• Work environment
    Many people, ignorant of science in India, asked me when I moved back here: "Isn't the work atmosphere stifling? Don't you have to do what the boss tells you? Aren't there layers of bureaucracy?" No, no, and no. There is no boss, facilities are excellent, computer systems are the best, best-maintained, and least-bureaucratic I've seen anywhere in the world. My workplace may be particularly good, but this seems to be true at all the places I've seen.

    Though faculty members don't have bosses, students (and, often, postdocs) do have de-facto bosses -- their faculty supervisors. And it is true that student-advisor relations span a broad spectrum, from excellent to absolutely awful. Still, I know students who hated their advisors' guts but enjoyed the science and went on to have good careers. A doctoral student's life is probably much more enjoyable than an apprenticeship in any other field.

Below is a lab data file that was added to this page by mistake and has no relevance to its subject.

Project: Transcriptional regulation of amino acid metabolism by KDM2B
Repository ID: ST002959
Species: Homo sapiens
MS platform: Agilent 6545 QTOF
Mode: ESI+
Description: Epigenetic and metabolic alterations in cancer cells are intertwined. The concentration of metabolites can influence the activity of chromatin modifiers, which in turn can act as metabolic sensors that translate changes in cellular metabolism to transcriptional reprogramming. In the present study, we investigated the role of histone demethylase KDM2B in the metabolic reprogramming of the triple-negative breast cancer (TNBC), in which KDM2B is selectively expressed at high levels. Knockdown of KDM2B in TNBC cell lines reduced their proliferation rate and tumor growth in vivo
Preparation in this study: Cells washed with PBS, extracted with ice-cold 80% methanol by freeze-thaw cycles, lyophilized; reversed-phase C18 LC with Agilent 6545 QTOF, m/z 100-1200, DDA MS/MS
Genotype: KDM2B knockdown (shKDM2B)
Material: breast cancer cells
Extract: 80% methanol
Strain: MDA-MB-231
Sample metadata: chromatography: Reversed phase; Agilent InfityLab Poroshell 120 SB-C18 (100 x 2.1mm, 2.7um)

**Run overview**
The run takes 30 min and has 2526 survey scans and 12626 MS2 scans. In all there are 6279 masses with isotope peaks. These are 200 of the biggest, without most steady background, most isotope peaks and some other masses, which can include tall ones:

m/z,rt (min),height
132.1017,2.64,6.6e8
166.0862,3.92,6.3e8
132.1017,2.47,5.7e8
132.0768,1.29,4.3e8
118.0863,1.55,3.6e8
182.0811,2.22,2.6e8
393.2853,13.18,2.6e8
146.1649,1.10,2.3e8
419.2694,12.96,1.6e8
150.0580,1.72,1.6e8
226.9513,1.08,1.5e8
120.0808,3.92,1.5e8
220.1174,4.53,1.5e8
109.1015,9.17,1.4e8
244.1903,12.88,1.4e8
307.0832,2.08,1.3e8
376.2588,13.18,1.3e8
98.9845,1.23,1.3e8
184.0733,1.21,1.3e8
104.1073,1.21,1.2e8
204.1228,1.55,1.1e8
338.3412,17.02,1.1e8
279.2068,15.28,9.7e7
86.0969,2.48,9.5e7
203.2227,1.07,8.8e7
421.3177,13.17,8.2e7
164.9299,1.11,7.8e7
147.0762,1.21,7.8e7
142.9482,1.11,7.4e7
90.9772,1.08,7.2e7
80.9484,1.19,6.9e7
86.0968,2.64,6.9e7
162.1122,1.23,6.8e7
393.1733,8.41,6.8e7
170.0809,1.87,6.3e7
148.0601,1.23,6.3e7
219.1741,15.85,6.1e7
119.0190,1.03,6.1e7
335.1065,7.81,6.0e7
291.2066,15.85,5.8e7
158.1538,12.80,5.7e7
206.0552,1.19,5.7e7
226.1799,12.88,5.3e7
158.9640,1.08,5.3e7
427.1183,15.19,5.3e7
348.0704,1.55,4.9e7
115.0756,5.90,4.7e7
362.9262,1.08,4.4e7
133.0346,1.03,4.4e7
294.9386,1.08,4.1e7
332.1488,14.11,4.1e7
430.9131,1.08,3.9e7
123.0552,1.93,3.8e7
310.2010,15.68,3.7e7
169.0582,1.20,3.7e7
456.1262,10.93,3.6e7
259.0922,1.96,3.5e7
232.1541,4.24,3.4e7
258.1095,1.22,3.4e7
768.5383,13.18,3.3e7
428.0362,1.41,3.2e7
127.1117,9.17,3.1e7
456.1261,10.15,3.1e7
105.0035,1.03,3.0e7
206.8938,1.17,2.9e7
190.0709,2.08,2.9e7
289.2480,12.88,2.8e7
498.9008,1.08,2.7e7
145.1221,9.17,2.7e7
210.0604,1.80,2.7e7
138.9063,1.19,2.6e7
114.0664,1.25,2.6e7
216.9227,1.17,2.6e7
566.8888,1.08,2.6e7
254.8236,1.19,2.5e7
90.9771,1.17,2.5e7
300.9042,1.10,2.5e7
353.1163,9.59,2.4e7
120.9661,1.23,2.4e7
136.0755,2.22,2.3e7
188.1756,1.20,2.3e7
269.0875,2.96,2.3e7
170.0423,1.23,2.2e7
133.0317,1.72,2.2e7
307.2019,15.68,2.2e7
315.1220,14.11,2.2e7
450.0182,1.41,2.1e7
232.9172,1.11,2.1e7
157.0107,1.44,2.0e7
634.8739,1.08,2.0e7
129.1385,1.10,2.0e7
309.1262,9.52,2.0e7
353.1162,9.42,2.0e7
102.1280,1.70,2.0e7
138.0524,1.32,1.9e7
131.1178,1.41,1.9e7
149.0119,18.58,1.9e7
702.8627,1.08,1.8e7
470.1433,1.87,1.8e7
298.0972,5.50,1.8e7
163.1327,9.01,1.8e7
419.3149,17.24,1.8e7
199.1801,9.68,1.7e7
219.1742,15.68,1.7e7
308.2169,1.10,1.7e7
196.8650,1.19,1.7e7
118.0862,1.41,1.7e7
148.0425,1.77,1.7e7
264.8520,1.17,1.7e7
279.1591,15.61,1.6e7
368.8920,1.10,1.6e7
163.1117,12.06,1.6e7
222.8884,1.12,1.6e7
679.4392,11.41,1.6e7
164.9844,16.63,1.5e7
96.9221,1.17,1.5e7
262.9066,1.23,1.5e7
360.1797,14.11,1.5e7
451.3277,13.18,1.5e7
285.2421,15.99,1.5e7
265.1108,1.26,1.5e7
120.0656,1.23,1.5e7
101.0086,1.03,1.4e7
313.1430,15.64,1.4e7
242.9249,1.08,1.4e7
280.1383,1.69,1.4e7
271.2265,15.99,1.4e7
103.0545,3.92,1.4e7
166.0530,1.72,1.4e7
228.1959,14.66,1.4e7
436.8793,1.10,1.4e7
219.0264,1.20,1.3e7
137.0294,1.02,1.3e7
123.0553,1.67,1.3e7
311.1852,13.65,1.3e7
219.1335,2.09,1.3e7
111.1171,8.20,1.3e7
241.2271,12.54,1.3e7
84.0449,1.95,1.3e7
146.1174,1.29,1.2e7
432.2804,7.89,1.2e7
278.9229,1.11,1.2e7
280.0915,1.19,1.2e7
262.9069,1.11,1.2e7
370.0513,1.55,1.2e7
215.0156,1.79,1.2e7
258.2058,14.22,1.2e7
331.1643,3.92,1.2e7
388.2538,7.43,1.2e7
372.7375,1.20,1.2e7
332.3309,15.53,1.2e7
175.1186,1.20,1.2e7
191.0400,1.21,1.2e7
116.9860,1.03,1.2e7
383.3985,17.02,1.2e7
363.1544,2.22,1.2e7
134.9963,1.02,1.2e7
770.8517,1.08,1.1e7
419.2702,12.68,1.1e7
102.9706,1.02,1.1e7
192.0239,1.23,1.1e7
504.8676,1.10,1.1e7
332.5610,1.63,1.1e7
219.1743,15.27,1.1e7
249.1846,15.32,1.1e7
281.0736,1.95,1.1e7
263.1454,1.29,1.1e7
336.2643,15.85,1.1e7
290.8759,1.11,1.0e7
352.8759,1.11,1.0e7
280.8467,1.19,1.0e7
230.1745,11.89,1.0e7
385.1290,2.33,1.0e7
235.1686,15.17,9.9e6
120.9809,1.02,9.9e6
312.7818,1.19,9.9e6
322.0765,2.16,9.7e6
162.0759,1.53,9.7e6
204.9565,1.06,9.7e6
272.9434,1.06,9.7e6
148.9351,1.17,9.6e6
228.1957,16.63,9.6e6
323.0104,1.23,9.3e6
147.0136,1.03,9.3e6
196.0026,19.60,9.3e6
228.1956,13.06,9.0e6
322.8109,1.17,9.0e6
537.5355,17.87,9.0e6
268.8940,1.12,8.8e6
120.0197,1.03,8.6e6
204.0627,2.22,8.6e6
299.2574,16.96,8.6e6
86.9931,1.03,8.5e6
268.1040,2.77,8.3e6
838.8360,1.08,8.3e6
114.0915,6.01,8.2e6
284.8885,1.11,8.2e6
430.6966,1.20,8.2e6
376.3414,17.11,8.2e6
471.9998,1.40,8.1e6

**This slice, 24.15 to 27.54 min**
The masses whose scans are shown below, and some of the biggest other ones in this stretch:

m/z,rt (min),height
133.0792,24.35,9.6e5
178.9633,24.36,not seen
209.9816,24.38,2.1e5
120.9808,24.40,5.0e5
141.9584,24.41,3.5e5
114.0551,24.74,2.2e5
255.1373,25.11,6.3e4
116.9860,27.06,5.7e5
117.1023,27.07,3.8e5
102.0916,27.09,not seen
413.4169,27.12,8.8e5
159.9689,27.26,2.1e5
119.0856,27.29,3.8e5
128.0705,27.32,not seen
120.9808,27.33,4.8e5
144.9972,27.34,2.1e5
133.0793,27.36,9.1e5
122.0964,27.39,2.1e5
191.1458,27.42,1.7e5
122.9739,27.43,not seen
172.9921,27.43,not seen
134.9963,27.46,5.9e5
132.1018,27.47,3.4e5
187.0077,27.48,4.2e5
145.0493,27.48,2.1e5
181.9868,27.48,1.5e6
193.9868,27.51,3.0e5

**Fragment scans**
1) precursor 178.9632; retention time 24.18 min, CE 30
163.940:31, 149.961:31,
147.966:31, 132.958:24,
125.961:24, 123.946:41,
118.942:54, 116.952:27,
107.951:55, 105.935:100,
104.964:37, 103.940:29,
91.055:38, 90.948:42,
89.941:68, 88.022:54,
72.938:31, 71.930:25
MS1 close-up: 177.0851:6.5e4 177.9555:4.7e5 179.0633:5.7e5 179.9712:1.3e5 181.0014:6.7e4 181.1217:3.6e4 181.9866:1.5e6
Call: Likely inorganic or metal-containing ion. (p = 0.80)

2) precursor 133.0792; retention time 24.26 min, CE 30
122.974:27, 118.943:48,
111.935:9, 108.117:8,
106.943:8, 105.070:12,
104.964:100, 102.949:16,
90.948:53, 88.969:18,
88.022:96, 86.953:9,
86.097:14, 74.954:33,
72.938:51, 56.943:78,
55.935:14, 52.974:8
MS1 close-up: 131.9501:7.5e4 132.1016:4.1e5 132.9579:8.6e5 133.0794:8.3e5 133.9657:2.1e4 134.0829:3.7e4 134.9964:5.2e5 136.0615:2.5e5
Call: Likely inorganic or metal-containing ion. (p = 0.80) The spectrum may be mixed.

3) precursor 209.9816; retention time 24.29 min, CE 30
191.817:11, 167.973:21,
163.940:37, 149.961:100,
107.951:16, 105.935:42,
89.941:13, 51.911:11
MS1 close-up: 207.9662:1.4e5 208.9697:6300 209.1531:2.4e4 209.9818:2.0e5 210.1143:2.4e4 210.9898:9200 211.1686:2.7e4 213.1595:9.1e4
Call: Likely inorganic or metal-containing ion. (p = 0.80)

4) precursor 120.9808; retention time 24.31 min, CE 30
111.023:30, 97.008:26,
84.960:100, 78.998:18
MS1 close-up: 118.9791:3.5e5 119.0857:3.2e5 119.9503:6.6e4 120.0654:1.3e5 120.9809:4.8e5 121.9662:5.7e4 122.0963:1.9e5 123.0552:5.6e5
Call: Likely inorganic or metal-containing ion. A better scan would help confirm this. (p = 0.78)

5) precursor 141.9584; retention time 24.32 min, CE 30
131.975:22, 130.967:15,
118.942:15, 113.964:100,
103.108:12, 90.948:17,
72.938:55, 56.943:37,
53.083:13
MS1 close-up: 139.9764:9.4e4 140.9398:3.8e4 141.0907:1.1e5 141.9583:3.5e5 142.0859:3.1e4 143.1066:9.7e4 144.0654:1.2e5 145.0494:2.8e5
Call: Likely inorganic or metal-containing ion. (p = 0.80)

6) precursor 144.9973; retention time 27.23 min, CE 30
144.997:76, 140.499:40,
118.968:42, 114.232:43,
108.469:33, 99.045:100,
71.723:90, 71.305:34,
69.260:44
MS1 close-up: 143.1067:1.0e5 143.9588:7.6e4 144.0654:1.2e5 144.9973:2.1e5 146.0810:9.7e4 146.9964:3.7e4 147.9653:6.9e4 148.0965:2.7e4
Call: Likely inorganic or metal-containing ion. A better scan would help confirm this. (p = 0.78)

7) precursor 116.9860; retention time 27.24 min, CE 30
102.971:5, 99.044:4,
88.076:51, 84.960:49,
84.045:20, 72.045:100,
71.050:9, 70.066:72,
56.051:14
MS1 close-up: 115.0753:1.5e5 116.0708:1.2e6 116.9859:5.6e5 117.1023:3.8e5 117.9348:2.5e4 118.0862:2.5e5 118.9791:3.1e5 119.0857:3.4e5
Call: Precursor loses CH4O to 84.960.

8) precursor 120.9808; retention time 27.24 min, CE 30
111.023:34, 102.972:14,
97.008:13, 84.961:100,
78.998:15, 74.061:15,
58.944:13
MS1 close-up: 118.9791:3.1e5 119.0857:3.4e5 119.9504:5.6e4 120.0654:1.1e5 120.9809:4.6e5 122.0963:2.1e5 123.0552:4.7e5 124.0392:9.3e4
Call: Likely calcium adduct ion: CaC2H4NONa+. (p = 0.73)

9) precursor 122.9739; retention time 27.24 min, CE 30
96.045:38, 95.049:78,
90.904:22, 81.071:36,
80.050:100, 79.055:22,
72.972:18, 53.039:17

• Scientists are boring
    No. Software engineers and business executives are boring. Scientists aren't.

  • The mating factor
    Stemming from the above, this is something of an international worry (see this post for example). Don't worry, science students come in both genders, and even if you don't meet your match in the lab, there are enough bright non-scientists who are attracted to scientists (of both genders).

Anything I left out?